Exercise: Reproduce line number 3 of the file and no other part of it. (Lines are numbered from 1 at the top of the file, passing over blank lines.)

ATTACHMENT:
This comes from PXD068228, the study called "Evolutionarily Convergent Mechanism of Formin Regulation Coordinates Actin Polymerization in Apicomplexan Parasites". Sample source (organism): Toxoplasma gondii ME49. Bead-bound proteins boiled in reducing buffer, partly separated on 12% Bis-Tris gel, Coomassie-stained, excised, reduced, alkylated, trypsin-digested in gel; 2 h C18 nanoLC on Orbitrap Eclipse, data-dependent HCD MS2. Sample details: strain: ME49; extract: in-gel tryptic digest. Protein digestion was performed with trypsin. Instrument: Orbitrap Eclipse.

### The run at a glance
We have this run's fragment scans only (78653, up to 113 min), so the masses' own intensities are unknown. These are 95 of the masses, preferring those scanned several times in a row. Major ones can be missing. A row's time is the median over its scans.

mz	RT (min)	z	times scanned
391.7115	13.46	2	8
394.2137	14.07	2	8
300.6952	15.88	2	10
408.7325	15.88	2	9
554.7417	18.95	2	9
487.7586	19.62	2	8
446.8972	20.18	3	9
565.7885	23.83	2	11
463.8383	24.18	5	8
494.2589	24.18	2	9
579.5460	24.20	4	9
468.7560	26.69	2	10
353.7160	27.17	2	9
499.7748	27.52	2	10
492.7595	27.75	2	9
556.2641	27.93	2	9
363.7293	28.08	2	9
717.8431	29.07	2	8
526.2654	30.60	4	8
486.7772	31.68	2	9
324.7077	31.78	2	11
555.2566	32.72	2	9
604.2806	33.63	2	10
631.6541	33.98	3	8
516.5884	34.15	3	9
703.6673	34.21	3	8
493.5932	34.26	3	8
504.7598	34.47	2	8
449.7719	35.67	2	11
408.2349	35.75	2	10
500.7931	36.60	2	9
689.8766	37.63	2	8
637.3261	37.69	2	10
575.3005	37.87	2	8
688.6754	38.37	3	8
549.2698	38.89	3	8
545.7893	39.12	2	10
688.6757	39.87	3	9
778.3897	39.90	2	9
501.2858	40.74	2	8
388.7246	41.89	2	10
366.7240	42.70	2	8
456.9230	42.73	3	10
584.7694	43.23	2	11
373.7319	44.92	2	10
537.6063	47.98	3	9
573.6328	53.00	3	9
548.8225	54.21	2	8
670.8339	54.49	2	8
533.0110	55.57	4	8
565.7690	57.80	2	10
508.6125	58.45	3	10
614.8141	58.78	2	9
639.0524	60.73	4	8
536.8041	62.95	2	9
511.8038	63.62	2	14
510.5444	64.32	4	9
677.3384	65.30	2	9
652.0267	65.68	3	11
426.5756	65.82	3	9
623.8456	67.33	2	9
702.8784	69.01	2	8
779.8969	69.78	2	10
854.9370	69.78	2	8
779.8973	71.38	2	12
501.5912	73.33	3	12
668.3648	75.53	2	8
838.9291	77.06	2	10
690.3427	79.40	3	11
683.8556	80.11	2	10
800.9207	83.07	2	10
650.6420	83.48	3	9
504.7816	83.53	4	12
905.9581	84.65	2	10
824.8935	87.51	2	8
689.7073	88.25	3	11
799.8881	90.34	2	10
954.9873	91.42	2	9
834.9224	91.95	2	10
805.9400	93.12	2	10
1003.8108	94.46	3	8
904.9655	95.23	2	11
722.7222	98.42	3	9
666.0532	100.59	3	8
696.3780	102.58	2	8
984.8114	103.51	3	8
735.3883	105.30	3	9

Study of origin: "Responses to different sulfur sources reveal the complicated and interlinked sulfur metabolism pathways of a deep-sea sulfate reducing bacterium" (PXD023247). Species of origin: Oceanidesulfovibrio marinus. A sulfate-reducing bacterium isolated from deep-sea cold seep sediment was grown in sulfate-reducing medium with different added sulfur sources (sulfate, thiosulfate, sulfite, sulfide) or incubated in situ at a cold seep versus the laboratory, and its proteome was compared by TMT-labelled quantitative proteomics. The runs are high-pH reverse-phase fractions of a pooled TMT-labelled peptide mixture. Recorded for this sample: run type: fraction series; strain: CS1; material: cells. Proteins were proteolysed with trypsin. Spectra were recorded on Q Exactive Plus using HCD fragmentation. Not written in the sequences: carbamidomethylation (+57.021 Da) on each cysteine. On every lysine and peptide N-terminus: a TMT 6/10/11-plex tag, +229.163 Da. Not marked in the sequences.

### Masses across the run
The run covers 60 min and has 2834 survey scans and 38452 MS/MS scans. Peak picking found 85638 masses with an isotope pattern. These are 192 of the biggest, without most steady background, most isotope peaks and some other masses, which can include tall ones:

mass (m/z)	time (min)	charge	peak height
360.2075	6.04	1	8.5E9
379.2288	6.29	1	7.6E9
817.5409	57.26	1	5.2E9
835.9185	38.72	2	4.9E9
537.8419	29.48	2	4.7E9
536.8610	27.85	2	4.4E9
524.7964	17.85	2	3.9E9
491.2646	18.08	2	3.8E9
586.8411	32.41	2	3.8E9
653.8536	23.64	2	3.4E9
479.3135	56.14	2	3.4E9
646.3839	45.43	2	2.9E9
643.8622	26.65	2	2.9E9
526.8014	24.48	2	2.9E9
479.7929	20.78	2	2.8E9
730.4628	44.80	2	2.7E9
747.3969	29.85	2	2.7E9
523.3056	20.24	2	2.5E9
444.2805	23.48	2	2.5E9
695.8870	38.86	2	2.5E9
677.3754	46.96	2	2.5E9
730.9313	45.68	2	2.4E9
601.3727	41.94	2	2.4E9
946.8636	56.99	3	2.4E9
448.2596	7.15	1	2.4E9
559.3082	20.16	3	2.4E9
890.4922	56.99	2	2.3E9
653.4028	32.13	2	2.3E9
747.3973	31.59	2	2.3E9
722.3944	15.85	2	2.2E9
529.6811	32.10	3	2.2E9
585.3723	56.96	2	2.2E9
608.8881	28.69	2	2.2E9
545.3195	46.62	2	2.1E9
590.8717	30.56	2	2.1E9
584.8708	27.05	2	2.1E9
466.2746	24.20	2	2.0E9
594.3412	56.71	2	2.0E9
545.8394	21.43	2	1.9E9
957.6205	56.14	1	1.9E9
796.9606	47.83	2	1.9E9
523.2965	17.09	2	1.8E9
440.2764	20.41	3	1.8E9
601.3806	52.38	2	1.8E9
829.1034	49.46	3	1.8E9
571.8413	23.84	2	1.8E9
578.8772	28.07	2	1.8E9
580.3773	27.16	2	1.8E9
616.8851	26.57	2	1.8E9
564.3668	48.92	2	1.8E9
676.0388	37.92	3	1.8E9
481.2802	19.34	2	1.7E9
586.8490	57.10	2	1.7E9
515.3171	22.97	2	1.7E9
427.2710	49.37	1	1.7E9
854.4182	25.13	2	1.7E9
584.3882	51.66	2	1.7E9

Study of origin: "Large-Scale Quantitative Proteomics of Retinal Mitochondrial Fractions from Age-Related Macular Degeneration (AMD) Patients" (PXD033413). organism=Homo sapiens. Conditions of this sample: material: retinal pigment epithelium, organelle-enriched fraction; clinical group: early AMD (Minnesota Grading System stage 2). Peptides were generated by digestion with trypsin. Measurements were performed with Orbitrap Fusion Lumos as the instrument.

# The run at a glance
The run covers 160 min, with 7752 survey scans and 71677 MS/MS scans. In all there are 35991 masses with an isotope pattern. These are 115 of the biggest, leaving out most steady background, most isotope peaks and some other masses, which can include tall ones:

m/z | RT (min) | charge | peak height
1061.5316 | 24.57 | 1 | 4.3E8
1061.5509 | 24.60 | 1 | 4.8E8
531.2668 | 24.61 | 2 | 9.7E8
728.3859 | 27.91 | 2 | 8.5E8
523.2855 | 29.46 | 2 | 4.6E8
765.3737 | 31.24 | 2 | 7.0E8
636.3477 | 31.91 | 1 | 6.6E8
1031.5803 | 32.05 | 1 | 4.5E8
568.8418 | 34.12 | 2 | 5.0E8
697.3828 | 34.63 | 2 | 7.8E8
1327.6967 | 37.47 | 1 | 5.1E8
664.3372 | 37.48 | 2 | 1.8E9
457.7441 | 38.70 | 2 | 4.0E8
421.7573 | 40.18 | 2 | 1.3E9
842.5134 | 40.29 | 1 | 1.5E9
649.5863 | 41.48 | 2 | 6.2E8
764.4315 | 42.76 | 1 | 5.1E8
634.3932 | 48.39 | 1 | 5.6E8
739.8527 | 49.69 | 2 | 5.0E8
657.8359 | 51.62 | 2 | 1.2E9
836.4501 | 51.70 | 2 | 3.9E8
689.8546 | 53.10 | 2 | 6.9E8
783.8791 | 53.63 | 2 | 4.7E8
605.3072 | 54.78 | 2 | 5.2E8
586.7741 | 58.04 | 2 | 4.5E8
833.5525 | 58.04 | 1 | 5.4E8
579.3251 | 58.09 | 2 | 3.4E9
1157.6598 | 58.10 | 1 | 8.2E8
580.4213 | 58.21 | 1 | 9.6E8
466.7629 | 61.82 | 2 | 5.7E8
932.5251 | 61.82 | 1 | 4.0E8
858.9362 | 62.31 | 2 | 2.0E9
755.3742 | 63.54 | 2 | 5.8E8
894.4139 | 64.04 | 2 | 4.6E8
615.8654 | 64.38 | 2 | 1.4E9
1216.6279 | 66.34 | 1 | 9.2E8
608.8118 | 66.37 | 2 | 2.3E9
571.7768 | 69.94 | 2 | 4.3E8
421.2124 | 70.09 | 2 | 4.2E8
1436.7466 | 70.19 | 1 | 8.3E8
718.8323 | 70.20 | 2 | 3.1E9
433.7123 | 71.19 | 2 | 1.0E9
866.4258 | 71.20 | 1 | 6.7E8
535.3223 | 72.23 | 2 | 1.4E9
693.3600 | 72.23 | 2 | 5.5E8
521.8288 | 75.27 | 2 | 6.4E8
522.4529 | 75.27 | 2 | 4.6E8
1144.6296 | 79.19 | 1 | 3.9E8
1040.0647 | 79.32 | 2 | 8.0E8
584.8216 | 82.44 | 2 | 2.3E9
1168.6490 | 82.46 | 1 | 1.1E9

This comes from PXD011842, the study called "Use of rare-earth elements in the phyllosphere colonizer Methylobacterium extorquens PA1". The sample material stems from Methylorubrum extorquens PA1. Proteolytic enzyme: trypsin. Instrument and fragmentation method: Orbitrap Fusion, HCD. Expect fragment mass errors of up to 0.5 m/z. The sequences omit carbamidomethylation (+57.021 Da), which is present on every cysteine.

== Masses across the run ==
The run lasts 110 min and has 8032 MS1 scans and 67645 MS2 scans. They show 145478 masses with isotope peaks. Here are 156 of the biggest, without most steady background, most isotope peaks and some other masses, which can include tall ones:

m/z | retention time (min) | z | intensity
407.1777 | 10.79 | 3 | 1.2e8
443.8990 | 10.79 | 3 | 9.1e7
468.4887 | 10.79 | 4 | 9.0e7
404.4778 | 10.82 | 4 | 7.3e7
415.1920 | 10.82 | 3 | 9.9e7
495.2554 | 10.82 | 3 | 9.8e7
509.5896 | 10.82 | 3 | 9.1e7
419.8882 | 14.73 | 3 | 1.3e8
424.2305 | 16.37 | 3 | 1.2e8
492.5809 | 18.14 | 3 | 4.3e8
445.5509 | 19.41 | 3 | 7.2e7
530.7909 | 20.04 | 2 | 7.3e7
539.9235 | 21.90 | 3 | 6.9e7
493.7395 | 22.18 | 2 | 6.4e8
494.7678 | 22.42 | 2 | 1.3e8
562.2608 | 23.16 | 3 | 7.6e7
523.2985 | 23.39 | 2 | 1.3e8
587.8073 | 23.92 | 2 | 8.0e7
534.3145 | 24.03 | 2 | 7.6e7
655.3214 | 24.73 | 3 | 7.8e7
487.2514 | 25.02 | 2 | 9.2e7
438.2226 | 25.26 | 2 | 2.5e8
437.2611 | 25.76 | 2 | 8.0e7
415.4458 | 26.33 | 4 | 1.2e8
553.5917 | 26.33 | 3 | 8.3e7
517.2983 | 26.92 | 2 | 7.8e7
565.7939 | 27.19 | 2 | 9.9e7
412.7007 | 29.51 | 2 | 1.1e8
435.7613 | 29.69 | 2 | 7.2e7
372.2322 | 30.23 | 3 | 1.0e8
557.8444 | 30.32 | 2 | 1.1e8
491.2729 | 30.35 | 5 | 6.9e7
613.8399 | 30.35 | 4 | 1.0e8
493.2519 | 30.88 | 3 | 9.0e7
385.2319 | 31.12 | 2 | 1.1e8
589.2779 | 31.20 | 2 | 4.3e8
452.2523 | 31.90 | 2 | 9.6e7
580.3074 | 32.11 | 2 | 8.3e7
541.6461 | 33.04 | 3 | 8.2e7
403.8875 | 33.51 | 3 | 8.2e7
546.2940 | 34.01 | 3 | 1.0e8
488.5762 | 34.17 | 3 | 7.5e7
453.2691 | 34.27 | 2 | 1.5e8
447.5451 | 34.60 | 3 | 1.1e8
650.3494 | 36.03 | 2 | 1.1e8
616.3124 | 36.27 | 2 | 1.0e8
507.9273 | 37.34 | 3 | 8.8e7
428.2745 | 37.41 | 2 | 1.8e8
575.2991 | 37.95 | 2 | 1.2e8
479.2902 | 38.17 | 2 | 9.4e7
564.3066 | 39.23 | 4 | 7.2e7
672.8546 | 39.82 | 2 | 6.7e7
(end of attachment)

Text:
We have this run's fragment scans only (78653, up to 113 min), so the masses' own intensities are unknown. These are 95 of the masses, preferring those scanned several times in a row. Major ones can be missing. A row's time is the median over its scans.